Notably, consumer driven sectors such as motor trade and the retail sector reflected sharp declines in confidence. RMB acknowledged that significant weakness in consumer spending was a central theme pulling sentiment lower. In contrast to the May manufacturing PMI data, the survey also found that confidence in the manufacturing sector had deteriorated further in the second quarter. The recent appreciation in the Rand may once again be eroding the competitiveness of the country’s exports and unwittingly placing further pressure on the already embattled sector.
In the current context, with the official lending rate pegged at 7% and the 10-year bond yield trading at 8.4%, there appears to be substantial scope for an easing in monetary policy. The currency, which has appreciated considerably since reaching a trough some 18 months ago, will likely continue to suppress headline inflation in coming quarters.
With economic growth unlikely to average much more than 1%, at best and inflation equally likely to remain subdued for the rest of the year, the shorter-term equilibrium level for interest rates could well be lower at between 6% on the shorter end of the curve and 7% to 7.5% on the longer end of the curve. This points to some potential value in the South African fixed income market at present.
Nevertheless, as the chart below shows, South African longer-dated bond yields still trade towards the lower-end of their historical range, only modestly higher than the recent cyclical trough of around 7% recorded in 2013. Furthermore, structural issues including an inflexible labour market and persistent shortfalls in revenue at the state-owned electricity utility (Eskom), all point to continued upside risks to inflation over the longer term.
In fact, Eskom recently announced that it would apply for an increase of as much as 20% in its regulated electricity tariff for 2018. A large double-digit tariff increase in 2018 followed by the single-digit tariff increase this year (2.2%) will undoubtedly (from a base effect perspective) place renewed upward pressure on domestic inflation next year. This suggests that the window for any monetary policy easing may prove short-lived and could well close by early next year.
South Africa 10-year Bond Yield
Source: South African Reserve Bank (SARB)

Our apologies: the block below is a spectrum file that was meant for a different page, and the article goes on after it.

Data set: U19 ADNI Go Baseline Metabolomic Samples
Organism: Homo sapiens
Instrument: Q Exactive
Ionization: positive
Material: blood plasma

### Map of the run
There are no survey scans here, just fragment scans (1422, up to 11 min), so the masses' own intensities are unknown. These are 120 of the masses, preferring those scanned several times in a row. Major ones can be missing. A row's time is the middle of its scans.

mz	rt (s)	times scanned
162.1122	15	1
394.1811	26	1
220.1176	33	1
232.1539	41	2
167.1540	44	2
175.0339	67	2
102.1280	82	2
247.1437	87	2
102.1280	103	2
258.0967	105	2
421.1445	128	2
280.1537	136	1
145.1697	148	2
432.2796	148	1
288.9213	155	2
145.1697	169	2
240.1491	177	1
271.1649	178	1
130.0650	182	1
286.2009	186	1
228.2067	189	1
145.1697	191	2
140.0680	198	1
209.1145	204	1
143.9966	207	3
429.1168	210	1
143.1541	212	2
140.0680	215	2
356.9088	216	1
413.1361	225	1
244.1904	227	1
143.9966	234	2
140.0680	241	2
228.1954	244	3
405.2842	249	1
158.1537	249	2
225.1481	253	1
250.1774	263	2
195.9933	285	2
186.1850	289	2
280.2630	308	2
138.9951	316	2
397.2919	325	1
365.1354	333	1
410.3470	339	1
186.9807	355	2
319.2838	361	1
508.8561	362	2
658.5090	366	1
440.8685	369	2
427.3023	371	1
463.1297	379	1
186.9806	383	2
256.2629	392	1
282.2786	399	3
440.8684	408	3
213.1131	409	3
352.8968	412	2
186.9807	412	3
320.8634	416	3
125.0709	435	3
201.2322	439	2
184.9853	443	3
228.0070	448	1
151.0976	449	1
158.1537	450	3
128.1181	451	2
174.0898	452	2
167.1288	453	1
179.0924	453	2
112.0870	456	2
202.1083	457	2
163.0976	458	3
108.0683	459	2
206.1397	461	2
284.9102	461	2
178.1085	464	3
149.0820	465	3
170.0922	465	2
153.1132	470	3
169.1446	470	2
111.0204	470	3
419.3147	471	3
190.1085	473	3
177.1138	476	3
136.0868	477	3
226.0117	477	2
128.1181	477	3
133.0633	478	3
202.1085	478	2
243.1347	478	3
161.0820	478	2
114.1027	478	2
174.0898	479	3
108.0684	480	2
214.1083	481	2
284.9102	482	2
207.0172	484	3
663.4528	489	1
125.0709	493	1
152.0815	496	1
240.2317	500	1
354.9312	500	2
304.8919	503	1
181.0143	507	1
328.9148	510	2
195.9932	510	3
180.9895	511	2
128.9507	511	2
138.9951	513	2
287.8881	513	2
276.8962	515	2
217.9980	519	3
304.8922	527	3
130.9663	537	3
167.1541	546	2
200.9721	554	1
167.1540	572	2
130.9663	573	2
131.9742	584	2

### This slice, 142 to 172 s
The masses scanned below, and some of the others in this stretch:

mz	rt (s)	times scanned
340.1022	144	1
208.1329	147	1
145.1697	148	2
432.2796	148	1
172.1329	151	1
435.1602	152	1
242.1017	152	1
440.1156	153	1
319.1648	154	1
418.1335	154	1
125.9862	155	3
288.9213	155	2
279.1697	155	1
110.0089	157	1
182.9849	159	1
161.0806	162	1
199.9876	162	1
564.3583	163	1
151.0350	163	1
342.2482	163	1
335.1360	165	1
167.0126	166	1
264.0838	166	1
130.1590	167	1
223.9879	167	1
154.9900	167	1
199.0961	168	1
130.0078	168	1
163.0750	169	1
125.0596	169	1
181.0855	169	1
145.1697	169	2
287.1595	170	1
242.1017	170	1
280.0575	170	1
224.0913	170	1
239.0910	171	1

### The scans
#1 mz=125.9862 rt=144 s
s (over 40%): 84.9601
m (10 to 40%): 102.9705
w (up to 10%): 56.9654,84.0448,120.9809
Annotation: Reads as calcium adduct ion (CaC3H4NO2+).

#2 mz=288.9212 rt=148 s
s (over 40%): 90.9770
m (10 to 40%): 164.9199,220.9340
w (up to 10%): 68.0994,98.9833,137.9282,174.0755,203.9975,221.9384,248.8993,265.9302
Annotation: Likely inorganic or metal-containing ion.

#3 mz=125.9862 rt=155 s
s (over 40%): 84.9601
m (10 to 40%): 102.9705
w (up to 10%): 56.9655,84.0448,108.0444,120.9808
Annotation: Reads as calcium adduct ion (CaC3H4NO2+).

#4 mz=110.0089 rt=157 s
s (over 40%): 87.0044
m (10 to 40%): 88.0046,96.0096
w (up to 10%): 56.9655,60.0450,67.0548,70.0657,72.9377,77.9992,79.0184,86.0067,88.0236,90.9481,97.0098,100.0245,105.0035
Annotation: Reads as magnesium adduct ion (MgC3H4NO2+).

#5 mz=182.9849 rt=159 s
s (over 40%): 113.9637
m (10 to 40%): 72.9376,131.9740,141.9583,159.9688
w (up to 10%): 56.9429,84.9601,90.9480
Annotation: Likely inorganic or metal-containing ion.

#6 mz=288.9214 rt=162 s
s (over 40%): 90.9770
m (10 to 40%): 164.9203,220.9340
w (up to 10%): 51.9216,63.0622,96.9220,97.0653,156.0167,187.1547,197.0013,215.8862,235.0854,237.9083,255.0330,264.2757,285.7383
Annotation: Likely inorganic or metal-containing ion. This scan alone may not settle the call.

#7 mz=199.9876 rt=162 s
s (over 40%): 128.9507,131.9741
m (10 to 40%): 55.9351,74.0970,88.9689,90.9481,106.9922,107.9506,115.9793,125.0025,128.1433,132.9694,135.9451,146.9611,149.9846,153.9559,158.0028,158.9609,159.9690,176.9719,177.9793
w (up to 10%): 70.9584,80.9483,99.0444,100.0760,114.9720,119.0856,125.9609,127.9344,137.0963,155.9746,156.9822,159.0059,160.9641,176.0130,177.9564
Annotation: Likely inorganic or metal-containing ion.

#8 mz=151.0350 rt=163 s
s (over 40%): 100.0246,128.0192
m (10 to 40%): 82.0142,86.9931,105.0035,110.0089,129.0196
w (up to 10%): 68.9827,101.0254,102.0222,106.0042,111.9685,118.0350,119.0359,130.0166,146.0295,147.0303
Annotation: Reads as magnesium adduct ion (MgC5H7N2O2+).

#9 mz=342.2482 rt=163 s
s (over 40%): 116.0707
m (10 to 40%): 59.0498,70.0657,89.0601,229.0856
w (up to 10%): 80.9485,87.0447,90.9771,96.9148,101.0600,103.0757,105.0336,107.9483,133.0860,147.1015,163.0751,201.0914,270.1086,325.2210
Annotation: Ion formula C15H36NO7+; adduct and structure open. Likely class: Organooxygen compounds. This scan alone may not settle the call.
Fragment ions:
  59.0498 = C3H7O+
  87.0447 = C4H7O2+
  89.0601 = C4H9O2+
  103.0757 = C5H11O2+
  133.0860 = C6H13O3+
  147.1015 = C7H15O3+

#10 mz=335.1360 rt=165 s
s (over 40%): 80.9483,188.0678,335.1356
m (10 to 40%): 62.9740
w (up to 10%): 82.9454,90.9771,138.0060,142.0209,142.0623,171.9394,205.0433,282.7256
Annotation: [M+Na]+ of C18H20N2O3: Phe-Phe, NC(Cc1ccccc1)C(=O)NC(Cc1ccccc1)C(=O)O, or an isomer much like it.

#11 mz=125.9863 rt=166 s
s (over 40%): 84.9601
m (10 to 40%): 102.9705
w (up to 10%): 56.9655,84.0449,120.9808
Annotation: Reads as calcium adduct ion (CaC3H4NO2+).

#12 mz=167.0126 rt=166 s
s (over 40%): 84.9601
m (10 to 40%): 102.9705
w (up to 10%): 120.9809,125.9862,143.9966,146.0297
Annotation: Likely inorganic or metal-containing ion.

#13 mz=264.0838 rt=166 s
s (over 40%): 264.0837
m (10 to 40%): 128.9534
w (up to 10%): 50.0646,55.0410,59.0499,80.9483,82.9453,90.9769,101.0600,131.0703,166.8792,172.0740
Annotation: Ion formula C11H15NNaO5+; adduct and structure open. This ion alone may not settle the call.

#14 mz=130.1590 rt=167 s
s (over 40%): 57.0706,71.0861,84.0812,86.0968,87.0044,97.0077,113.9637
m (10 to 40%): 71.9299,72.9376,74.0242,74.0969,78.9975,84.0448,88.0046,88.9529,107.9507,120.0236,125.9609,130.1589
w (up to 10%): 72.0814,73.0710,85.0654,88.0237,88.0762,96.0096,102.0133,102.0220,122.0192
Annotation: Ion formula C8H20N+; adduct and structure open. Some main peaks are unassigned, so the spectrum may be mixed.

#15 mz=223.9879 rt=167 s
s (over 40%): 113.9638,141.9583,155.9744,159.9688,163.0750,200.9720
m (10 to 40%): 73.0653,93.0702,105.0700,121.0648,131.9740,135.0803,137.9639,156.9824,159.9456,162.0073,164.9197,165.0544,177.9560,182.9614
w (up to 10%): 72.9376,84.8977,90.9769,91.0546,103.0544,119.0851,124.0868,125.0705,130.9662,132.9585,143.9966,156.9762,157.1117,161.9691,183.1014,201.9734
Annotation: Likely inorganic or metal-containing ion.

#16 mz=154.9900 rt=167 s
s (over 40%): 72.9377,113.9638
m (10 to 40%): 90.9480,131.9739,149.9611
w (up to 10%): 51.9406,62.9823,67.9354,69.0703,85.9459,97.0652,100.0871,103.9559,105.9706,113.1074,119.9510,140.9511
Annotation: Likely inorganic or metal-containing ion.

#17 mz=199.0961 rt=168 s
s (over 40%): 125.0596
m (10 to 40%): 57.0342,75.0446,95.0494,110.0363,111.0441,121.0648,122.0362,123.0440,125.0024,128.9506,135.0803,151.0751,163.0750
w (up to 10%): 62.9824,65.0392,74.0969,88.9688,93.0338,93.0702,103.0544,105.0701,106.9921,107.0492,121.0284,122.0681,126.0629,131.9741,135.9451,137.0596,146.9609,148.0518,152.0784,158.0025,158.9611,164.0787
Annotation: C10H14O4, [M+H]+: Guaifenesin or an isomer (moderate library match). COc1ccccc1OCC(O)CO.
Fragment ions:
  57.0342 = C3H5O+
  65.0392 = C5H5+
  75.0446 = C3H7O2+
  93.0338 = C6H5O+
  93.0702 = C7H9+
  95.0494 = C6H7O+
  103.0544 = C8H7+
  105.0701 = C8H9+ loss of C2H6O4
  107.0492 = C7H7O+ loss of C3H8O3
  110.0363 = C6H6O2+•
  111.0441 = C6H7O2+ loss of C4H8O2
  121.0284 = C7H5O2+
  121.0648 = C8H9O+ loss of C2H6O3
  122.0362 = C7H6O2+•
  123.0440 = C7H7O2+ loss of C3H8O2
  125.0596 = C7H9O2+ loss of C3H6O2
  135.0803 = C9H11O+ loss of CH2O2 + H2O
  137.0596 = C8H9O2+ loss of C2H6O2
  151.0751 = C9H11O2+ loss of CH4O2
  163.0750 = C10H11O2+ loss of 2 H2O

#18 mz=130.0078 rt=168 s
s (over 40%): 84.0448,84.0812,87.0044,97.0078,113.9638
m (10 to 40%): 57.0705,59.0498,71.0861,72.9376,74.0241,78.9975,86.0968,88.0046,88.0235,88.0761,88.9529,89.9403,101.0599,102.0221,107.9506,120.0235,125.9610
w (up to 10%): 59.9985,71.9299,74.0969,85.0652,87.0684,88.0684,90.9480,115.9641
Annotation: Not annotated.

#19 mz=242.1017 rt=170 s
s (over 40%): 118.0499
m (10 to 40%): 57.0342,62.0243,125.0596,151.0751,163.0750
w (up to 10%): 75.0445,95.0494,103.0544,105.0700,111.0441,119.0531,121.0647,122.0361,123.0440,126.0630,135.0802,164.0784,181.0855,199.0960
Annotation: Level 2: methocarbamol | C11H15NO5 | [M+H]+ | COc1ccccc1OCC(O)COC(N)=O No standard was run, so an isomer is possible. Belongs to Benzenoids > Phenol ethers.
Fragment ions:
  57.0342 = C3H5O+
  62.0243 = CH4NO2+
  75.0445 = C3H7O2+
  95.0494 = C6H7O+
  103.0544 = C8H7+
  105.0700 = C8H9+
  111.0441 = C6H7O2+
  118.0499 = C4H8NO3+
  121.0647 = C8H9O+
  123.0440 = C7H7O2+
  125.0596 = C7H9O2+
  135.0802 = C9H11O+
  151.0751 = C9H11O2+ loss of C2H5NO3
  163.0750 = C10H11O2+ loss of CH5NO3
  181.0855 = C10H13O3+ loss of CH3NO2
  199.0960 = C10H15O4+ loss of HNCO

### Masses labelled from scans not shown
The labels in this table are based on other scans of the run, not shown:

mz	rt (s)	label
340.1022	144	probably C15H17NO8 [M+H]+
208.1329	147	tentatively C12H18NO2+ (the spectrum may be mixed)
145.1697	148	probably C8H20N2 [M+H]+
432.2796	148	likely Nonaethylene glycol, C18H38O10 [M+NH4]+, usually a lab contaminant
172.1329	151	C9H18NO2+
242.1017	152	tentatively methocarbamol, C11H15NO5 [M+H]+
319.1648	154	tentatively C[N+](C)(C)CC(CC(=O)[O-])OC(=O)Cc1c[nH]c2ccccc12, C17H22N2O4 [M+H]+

Nevertheless, given the very weak state of the domestic economy, this is a window that policymakers cannot afford to miss, and as long as the currency remains supported by the more benign global economic backdrop at present, they are still likely to embark on a series of rate cuts in coming months. For investors, this currently points to some upside in South African bonds, as well as domestic-orientated equities.
The upside in South African financial assets over the next six months would have to be weighed against the potential for a renewed weakness in the currency. Although the collapse in domestic demand (hence import demand) and stronger global growth backdrop (hence demand for South African exports, particularly mineral exports) has helped the trade balance revert to a surplus in recent months, it is not clear that the currency has that much room left for any further appreciation.
Apart from the negative impact on export revenues, the Rand at current levels is likely to see renewed stress in the country’s mining sector emerge as profit margins in domestic currency terms get squeezed. Already one of the country’s largest precious metals miners, Sibanye Gold (NYSE:SBGL) warned that it may have to place several of its platinum group metal shafts on care and maintenance later this year, should the current level of the Rand and US Dollar platinum prices persist.
Finally, easing domestic monetary policy in the context of tighter monetary policy in the United States, will eventually lead to a narrowing in real interest differentials and make the Rand less attractive from a yield perspective. In the short term, the potential upside in South African financial assets will probably be sufficient to support continued capital inflows from foreign investors, and therefore the currency. However, foreign investors playing this game will have to be nimble, with the Rand likely to start weakening once again and long before any rally in South African financial assets comes to an end.